Carta is a capitalization table management and valuation software company “on a mission to create more owners.” Its platform helps companies, employees, and investors manage valuations, equity, and investments while providing real-time pictures of company ownership on a unified platform. Dubbed “the NASDAQ for private companies,” Carta also operates CartaX, a private stock marketplace that allows shareholders to sell stocks before the company goes public. In 2021, the company raised a $500 million funding round by using its own platform to sell its shares—letting the selling prices determine its new valuation. “That’s one example of how we’re breaking molds here,” says Kyle Ijichi, Senior Technical Recruiter at the company.
Carta’s leading-edge practices extend to the tools they use—including the solutions in their recruiting tech stack. In the roles Kyle held prior to Carta, he relied primarily on his ATS and spreadsheets to keep track of where all his candidates were in process. “Every recruiter I knew kept a Google spreadsheet of candidates just to keep their own workflows moving,” he says. “It was very manual; everyone did it their own way, and there was no visibility into anyone else’s funnels or how their hiring processes looked.”
With Talent Pipeline, Gem’s interactive and collaborative hiring dashboard, Carta’s team now has full visibility into how hiring stands across the company—though they can slice-and-dice funnels according to any number of criteria (job, source, recruiter, office location, and more) to observe more nuanced trends. “I typically slice it by job,” explains Kyle, opening his instance of Talent Pipeline. “So we currently have 25 people at the onsite stage; I scroll down and Gem’s color-coding alerts me to who’s waiting on feedback, whom we need to take action on. I see that 5 candidates have made it to the reference check. I see how many days it’s been since our last touchpoint with every candidate. At a glance, I have an immediate sense of how an open role is trending.”
“With Talent Pipeline, I can show up to a sync and say, Hey, these are the candidates I’m talking to; but you have 20 other candidates in process with the rest of the team whom you also have an opportunity to meet and consider.”
With Gem’s consolidated view, Carta’s team can see where candidates are in each stage of the funnel—regardless of who the recruiter is for the role. “The reason this is so useful to us,” Kyle explains, “is that some roles at Carta have pooled models in which maybe five recruiters all recruit out of the same buckets for the same roles. It’s a divide-and-conquer mentality. So when I go into my meetings with hiring managers, I want to quickly filter down to my candidates so I can speak to what my personal pipeline looks like. But I also want them to comprehend the breadth of the search for their open reqs. With Talent Pipeline, I can show up to a sync and say, Hey, these are the candidates I’m talking to; but you have 20 other candidates in process with the rest of the team whom you also have an opportunity to meet and consider.” Those recruiter tags correspond with Carta’s Greenhouse data as part of Gem’s ATS integration.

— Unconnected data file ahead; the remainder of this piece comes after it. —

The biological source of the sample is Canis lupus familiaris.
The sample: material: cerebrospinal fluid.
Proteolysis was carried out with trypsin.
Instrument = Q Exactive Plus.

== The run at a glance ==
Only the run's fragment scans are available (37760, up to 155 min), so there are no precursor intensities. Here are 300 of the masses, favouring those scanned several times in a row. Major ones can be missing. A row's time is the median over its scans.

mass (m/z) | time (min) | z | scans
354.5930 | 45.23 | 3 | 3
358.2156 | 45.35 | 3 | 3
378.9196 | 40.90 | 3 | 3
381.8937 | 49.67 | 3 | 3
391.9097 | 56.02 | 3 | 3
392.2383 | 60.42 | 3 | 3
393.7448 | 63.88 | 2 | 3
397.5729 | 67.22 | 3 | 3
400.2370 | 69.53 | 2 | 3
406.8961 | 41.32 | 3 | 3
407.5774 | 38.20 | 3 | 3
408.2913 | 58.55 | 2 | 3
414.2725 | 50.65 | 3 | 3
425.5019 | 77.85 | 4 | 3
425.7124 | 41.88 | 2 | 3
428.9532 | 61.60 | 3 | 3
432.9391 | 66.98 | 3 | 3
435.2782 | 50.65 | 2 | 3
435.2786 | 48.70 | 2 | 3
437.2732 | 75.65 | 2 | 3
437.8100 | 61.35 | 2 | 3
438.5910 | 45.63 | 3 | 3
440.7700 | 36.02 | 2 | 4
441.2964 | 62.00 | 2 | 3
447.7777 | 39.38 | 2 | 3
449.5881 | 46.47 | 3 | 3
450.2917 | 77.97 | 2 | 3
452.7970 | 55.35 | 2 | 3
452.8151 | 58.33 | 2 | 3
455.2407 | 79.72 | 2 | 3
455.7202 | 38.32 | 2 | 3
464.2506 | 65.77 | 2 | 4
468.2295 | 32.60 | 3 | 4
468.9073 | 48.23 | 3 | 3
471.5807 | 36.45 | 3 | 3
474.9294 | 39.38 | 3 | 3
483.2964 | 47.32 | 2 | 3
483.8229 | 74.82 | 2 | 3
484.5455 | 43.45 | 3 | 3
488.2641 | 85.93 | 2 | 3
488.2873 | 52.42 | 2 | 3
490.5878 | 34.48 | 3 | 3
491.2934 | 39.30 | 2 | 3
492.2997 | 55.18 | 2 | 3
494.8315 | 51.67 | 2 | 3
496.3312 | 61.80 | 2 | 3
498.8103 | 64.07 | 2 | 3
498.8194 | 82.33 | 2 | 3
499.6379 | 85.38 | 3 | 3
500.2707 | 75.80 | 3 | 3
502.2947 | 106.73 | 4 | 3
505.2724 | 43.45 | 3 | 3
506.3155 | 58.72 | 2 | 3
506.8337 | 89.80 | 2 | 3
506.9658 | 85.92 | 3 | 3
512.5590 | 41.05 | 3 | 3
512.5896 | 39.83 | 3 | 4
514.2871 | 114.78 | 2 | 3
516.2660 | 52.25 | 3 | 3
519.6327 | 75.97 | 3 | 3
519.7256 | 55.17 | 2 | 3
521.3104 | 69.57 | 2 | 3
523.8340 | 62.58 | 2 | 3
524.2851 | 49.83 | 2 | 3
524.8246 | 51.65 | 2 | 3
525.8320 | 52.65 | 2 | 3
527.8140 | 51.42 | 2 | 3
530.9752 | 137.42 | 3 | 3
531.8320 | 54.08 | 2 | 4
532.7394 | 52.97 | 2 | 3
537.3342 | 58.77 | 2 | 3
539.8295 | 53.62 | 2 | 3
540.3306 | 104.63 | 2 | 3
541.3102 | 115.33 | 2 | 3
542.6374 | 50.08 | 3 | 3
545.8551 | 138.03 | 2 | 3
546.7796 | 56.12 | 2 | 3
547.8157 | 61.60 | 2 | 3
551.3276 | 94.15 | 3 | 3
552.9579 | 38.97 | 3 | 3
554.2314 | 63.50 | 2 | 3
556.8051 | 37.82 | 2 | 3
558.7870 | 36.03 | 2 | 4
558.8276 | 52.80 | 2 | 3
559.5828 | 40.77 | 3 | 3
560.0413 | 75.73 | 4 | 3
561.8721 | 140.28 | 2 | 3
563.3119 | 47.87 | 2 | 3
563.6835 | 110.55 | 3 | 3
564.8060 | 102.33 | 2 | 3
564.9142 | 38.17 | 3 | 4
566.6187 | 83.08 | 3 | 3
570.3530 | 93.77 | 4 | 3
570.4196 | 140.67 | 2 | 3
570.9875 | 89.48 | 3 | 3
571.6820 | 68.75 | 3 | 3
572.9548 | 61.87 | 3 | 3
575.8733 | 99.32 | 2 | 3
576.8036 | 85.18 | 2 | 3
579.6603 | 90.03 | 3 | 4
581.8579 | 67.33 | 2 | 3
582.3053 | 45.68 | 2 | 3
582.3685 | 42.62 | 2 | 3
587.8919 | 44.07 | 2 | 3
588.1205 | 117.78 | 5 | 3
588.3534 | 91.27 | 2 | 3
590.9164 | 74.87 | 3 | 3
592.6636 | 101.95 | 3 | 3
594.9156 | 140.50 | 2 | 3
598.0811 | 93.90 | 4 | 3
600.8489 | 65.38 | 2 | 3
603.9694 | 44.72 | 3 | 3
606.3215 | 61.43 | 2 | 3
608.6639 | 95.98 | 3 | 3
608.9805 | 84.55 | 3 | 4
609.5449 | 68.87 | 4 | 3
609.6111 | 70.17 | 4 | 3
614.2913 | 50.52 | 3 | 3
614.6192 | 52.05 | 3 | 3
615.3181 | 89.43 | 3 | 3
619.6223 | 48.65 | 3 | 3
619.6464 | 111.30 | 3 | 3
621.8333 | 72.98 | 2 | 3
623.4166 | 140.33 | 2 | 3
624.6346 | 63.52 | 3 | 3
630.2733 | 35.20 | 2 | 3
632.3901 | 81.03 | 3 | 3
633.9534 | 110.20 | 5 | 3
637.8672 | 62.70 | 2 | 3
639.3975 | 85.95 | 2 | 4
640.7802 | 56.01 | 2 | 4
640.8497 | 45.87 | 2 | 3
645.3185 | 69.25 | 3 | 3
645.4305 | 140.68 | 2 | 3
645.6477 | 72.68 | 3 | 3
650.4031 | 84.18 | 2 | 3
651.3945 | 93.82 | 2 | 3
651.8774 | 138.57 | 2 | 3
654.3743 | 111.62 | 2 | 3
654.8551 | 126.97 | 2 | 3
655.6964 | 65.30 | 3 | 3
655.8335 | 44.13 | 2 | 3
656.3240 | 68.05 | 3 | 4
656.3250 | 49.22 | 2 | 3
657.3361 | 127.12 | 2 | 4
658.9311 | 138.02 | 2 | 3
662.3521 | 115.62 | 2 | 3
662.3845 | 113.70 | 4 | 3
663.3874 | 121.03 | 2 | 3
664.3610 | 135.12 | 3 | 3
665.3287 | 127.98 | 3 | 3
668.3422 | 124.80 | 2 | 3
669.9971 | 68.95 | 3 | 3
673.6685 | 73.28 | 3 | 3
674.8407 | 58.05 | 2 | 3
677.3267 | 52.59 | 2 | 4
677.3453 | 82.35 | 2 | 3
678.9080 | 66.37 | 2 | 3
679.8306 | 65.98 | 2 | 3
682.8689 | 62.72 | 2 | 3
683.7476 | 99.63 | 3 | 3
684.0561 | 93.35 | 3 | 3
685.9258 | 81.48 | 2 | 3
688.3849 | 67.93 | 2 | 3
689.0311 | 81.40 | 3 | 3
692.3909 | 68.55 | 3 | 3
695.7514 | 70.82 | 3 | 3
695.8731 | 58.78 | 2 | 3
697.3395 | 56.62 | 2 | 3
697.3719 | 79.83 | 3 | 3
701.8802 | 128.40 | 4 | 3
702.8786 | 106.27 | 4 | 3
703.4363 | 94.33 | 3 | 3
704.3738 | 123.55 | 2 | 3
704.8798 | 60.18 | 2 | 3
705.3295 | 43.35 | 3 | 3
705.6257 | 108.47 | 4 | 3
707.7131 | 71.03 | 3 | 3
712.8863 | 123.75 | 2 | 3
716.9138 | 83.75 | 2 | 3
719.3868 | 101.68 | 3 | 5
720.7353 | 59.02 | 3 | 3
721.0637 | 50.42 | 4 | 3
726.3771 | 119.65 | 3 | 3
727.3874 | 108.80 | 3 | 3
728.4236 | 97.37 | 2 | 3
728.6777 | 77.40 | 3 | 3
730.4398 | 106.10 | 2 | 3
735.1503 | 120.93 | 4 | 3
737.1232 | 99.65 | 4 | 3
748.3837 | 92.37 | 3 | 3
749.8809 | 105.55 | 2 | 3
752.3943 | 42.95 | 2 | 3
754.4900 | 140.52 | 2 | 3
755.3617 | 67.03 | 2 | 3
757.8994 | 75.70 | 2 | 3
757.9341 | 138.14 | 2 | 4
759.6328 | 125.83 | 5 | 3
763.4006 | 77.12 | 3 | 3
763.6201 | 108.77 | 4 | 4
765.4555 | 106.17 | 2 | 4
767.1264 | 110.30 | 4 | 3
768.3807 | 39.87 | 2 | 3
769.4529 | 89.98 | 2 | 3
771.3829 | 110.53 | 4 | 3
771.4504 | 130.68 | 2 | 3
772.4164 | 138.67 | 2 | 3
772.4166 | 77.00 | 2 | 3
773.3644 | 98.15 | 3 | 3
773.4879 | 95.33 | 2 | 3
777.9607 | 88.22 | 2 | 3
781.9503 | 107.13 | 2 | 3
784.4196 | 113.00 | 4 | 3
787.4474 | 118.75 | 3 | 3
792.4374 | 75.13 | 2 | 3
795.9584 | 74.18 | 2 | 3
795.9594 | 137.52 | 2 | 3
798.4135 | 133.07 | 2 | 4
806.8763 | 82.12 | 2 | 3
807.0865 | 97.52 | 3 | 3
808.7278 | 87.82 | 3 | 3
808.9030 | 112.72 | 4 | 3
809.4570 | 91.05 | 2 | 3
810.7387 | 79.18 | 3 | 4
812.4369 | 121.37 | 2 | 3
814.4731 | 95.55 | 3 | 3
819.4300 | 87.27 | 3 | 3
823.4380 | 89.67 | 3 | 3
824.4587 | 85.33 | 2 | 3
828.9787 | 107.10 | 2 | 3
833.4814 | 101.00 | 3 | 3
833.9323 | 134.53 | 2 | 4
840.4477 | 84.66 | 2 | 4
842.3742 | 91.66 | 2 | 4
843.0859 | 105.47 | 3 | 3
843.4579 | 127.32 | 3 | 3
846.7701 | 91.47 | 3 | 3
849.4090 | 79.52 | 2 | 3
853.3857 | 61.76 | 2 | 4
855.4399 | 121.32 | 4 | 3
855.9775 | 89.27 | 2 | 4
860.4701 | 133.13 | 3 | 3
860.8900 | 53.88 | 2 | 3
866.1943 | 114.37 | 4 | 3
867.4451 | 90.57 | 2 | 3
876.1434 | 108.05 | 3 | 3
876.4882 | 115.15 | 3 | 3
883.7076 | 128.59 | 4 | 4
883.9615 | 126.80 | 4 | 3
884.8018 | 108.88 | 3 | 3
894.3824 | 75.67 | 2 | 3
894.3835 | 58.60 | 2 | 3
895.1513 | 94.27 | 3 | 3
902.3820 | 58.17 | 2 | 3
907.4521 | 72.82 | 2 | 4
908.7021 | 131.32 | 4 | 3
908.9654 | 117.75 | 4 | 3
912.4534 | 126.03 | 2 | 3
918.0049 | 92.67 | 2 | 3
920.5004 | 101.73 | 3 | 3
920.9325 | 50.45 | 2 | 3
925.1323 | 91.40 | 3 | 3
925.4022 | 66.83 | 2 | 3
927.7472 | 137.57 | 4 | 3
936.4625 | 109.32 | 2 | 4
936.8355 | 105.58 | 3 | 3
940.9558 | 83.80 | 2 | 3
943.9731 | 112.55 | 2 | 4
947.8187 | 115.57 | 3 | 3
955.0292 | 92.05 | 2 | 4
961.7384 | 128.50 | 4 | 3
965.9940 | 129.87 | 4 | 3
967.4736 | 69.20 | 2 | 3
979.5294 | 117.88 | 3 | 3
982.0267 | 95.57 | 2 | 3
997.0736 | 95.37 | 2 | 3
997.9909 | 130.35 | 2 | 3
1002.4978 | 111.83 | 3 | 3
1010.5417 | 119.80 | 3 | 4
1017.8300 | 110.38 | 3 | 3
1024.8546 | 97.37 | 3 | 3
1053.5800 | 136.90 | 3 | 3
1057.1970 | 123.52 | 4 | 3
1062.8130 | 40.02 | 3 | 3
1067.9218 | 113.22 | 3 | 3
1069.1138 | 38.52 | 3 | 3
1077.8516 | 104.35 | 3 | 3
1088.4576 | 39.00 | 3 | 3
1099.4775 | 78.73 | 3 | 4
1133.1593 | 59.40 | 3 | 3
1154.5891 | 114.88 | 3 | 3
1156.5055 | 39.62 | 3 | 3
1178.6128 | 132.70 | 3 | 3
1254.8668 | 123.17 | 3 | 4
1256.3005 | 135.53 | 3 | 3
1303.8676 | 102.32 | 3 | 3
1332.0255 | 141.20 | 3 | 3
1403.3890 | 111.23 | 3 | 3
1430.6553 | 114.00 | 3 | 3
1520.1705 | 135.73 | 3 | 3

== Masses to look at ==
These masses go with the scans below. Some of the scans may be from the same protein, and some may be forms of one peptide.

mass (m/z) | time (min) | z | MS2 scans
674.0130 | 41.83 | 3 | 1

When hiring managers have this sweeping visibility, Kyle explains, they know the entirety of the work that’s going into their open roles. “That’s impactful. If I arrive to a meeting and only present my candidates for that particular role, they wonder if recruiting is even going well. Often, managers only see the candidates that make it all the way through the process. The funnel can be a black box for them; but with Gem, managers see exactly what’s coming down the pipe; there’s nothing about the funnel that’s obscured to them.”
Talent Pipeline allows users to filter down only to the funnel stages they, or their hiring managers, want to see. “One best practice is to limit your syncs to the data your stakeholder most cares about. For the most part,” Kyle says, “the very top of the funnel isn’t incredibly relevant to hiring managers. So I’ll often share a view of Talent Pipeline that shows first and second onsite, reference check, and offer-extend.”
“Often, managers only see the candidates that make it all the way through the process. The funnel can be a black box for them; but with Gem, managers see exactly what’s coming down the pipe; there’s nothing about the funnel that’s obscured to them.”